The Compassion Behind Ending DACA

By Benjamin Dierker on September 10, 2017

The Deferred Action for Childhood Arrivals program, or DACA, was an overreach by the executive, a violation of the separation of powers, and a degradation of law. President Obama did not have the authority or the political mandate to implement it and he knew that full well. From a purely legal standpoint, it had to be ended in its current form. Congress is the only body with the vested right to produce legislation, according to the U.S. Constitution.

Trying to see past the emotionally charged rhetoric, there are three reasons that it is actually compassionate to end DACA: legality, domestic immigrants, and illegal immigrants.

Legally, when laws are abused or ignored, further abuse is almost guaranteed. The only way to preserve equality under the law is to respect and protect law itself. We are a nation of laws and not of men precisely so that tyrants cannot harm the rights of citizens through executive action irrespective of the people's law. If the president can unilaterally violate law, then he can do even more dangerous and harmful things.

On the domestic side, DACA disrespects hardworking legal immigrants and native-born Americans. By protecting childhood arrivals, DACA legitimizes the decision of the children's parents to cut the line and disregard the legal process for immigrating. Not only is this not compassionate to the legal immigrants, but it merely kicked an issue further down the road, locking the childhood arrivals into further uncertainty and luring them into comfort when they were truly vulnerable the whole time. To hear President Obama explain it then, "This is not amnesty. This is not immunity. This is not a path to citizenship. It is not a permanent fix. This is a temporary stopgap measure." As a temporary measure, it was intended to allow short-term relief for childhood arrivals to finish their degrees, seek legitimate channels of residency, or make preparations for voluntary departure. It also served to prompt Congress to find a permanent solution, but it actually served as a replacement for a solution from Congress. This short-term goal was, in the best light, compassionate, as it allowed DREAMers to plan for when DACA ended. But keeping a short-term policy in place forever is not compassionate. It perpetuates the uncertainty of status and continues to function as a pull factor for more illegal immigration.

Even Secretary Clinton supported the rule of law when she said, "We have to send a clear message, just because your child gets across the border, that doesn't mean the child gets to stay. So, we don't want to send a message that is contrary to our laws or will encourage more children to make that dangerous journey." This goes to the heart of the lack of compassion behind DACA.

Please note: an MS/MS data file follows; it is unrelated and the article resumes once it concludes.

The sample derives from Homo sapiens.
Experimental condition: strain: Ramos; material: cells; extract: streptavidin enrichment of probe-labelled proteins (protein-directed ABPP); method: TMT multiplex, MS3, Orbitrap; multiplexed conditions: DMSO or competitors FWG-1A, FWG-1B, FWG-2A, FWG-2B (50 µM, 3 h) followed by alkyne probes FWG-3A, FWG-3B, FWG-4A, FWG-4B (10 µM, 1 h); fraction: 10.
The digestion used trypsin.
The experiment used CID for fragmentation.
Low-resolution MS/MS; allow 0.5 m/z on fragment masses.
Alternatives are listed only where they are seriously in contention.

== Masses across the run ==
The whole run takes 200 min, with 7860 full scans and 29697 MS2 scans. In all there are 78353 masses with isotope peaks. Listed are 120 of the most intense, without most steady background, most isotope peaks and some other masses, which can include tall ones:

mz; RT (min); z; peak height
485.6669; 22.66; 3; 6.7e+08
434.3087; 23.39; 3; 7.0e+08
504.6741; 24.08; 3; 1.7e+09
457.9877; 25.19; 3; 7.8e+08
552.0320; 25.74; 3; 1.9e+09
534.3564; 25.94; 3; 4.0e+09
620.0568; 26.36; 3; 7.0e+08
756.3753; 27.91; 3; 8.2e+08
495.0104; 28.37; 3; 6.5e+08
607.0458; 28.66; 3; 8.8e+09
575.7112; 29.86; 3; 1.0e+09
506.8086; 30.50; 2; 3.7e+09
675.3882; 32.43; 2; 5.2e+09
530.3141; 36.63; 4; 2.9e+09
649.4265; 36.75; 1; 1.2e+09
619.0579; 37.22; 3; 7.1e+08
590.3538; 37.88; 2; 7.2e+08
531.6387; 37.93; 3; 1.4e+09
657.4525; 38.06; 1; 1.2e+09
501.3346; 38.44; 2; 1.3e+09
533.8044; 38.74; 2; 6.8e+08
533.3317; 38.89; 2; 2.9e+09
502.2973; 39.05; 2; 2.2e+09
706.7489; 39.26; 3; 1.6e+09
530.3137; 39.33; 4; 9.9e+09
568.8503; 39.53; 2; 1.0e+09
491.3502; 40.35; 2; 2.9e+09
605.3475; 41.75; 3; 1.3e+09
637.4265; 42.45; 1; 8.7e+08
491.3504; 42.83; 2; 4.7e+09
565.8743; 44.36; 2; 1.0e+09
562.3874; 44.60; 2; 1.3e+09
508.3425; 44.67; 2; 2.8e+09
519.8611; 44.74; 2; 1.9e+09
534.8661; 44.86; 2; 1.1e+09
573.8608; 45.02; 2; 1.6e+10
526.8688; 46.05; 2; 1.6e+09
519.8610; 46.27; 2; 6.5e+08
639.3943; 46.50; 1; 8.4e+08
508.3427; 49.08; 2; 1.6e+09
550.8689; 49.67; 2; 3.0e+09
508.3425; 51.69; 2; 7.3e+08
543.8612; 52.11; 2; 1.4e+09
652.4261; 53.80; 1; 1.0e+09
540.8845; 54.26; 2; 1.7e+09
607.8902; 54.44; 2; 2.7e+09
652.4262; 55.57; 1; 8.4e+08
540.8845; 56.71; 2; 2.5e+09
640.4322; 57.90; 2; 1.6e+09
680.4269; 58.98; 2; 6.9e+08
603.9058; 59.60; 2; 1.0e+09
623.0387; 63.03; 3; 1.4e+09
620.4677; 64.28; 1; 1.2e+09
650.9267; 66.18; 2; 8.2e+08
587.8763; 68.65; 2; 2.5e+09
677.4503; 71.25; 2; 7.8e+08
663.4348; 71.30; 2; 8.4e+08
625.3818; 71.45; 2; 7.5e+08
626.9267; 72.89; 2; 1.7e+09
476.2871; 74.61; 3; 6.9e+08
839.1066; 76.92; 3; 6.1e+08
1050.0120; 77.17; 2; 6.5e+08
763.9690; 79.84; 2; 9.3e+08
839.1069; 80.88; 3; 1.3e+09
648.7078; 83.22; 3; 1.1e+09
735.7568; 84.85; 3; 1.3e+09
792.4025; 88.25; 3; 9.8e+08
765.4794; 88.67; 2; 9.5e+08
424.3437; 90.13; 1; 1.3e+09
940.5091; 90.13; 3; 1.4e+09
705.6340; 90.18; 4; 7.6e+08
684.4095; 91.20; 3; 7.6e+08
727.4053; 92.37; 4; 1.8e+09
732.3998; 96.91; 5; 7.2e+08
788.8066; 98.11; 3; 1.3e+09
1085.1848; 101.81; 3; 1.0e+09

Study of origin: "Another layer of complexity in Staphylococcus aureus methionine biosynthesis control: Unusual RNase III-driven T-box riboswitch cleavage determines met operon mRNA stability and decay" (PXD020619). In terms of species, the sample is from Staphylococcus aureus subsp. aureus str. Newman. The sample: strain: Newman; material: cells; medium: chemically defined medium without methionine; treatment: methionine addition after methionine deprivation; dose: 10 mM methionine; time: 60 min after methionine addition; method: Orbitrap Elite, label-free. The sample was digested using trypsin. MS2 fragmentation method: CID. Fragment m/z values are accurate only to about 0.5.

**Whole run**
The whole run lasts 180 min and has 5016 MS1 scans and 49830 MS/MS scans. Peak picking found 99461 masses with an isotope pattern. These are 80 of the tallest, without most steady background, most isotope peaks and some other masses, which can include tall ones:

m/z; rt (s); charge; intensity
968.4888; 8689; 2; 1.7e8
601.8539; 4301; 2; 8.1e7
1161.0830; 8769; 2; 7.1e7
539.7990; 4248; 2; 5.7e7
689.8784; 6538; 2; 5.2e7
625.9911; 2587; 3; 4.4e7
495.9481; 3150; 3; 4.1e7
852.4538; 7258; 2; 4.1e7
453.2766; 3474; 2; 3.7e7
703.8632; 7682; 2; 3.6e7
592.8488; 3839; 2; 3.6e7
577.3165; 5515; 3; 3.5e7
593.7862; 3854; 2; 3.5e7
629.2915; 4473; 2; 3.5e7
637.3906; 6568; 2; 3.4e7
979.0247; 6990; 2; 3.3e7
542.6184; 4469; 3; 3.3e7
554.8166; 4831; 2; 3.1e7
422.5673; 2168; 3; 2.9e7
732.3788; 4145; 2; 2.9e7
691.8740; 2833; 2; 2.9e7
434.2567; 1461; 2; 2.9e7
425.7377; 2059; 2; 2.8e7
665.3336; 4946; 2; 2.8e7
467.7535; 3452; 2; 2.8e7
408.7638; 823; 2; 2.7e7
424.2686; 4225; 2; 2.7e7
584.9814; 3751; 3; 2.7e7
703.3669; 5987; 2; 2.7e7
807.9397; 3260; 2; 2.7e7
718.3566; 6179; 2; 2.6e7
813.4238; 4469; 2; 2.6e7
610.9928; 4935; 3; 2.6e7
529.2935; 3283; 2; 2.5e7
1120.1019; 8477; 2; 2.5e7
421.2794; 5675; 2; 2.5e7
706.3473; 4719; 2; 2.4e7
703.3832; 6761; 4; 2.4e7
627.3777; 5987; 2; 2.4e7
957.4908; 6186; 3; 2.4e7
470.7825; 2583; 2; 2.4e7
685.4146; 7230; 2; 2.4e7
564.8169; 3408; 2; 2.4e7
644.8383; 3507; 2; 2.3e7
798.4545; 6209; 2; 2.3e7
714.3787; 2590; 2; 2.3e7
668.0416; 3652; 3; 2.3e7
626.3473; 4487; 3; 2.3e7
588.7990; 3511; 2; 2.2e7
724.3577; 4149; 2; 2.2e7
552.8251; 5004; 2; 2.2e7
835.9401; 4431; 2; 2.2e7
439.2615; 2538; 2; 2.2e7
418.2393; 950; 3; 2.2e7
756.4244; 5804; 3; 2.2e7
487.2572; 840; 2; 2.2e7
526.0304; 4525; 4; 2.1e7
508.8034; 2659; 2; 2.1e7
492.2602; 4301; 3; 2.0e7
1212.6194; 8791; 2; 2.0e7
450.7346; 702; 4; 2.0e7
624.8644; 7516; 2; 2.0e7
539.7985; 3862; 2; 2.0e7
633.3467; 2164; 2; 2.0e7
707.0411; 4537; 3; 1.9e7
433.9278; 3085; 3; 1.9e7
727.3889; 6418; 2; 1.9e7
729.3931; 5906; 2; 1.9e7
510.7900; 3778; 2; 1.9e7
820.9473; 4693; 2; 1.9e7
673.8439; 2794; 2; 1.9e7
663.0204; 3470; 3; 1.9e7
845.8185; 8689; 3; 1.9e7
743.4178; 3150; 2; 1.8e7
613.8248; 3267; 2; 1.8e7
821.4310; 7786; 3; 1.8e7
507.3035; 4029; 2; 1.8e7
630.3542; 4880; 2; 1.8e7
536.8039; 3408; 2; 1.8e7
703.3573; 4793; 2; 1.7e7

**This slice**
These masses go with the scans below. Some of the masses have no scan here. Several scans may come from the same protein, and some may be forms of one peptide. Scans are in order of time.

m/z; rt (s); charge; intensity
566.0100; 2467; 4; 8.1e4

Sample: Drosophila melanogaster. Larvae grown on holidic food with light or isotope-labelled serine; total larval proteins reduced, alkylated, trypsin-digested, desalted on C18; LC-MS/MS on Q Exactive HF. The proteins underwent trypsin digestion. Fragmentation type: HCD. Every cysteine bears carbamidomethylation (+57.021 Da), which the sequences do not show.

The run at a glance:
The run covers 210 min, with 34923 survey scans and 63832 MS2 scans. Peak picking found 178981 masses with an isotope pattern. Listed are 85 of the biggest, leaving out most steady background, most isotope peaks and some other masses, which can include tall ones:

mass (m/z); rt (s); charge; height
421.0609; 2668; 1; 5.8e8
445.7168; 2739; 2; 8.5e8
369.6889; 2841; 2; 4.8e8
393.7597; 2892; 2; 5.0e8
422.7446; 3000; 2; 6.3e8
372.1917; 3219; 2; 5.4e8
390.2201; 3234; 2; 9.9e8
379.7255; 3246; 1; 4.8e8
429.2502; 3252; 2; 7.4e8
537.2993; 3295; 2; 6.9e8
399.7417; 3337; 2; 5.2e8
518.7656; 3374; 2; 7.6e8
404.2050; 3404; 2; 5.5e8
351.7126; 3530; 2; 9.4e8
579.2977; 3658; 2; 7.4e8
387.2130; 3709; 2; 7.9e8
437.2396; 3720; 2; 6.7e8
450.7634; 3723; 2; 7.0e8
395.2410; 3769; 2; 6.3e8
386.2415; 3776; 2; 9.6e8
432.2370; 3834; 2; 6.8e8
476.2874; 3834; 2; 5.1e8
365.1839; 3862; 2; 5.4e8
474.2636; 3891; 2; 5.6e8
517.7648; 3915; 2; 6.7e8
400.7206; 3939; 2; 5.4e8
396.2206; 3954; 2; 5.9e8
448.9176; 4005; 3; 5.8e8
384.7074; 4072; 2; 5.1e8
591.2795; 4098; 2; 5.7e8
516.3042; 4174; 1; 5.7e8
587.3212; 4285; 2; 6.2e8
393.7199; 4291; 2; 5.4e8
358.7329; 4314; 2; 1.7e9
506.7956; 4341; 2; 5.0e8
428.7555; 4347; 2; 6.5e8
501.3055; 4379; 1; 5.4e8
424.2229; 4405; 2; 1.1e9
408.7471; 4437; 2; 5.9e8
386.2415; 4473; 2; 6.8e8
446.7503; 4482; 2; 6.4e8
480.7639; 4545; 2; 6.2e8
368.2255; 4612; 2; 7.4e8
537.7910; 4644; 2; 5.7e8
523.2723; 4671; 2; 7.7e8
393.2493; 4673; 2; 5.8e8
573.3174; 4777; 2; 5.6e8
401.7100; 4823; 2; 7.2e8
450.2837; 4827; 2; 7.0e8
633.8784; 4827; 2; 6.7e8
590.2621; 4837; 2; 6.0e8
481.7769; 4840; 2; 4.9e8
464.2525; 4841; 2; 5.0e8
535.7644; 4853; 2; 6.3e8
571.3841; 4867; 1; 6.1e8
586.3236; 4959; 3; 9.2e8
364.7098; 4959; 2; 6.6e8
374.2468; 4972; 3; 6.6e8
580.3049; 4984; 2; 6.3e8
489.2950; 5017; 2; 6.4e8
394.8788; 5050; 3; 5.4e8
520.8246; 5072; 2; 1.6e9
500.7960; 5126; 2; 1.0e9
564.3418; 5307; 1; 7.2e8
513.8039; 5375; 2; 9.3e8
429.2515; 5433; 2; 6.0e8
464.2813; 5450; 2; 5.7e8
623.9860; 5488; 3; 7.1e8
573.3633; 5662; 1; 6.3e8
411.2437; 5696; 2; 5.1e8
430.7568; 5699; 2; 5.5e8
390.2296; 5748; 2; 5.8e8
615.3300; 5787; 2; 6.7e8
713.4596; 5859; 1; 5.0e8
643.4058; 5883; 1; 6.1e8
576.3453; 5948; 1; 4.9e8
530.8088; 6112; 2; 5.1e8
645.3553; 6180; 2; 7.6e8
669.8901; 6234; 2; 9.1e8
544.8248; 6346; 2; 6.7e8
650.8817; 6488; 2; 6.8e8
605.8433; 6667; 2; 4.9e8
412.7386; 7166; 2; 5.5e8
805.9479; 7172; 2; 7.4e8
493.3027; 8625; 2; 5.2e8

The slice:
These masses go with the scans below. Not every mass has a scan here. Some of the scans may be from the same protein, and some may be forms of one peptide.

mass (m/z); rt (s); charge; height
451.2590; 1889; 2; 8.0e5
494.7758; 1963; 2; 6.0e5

While it might seem unjust in the immediate sense to deport youth based on their parents' iniquities, the program must be evaluated on a longer time scale and with a broader perspective. First of all, ending DACA does not initiate deportations. In all likelihood few of the DREAMers will ever be deported. Terminating the order only reestablishes the Department of Homeland Security's ability to execute immigration laws by deporting noncitizens with no legal basis for being in the country who are arrested. Back to the broad perspective: DACA is huge incentive for dangerous illegal immigration. It encourages the most vulnerable people in Central America to attempt a thousand-mile migration.

Misinformed parents hear that if they can make it here, their children can stay. On top of this, the parents believe they will almost certainly be allowed to stay so that we do not break up families. Because of this lie, poor and vulnerable families pay human smugglers to traffic them through Central America and Mexico and across the U.S. border. They may even pay their entire life savings and many risk serious injury or death along the way. The false promise of DACA indirectly promotes hunger, thirst, fatigue, and illness on the perilous trek across Mexico. Ultimately, many are caught in Mexico or at the U.S. border and turned around. Further, the coyotes have little regard for the people they smuggle – if they are paid up front and the package dies along the way, that's no sweat off their brow. It is not compassionate to lie to vulnerable people and cause them to embark on a life-threatening journey for a shot at an illegal existence in America.

People think ending DACA was a policy made out of order, that we should stop the flow before dealing with those already here. What those people miss is that DACA is part of the flow. We must address long-term incentives.

Whether the blame lies with President Obama for making the false promise, with President Trump for revoking it, or with Congress for inaction is still up for discussion. But the parents who made the difficult choice to violate the law also bear considerable fault for the legal peril their children are in today. The compassionate decision may not feel great in the moment, but ending the incentive for more illegal and dangerous immigration is the only compassionate option currently on the table.

Note: This post has been expanded since its original publication.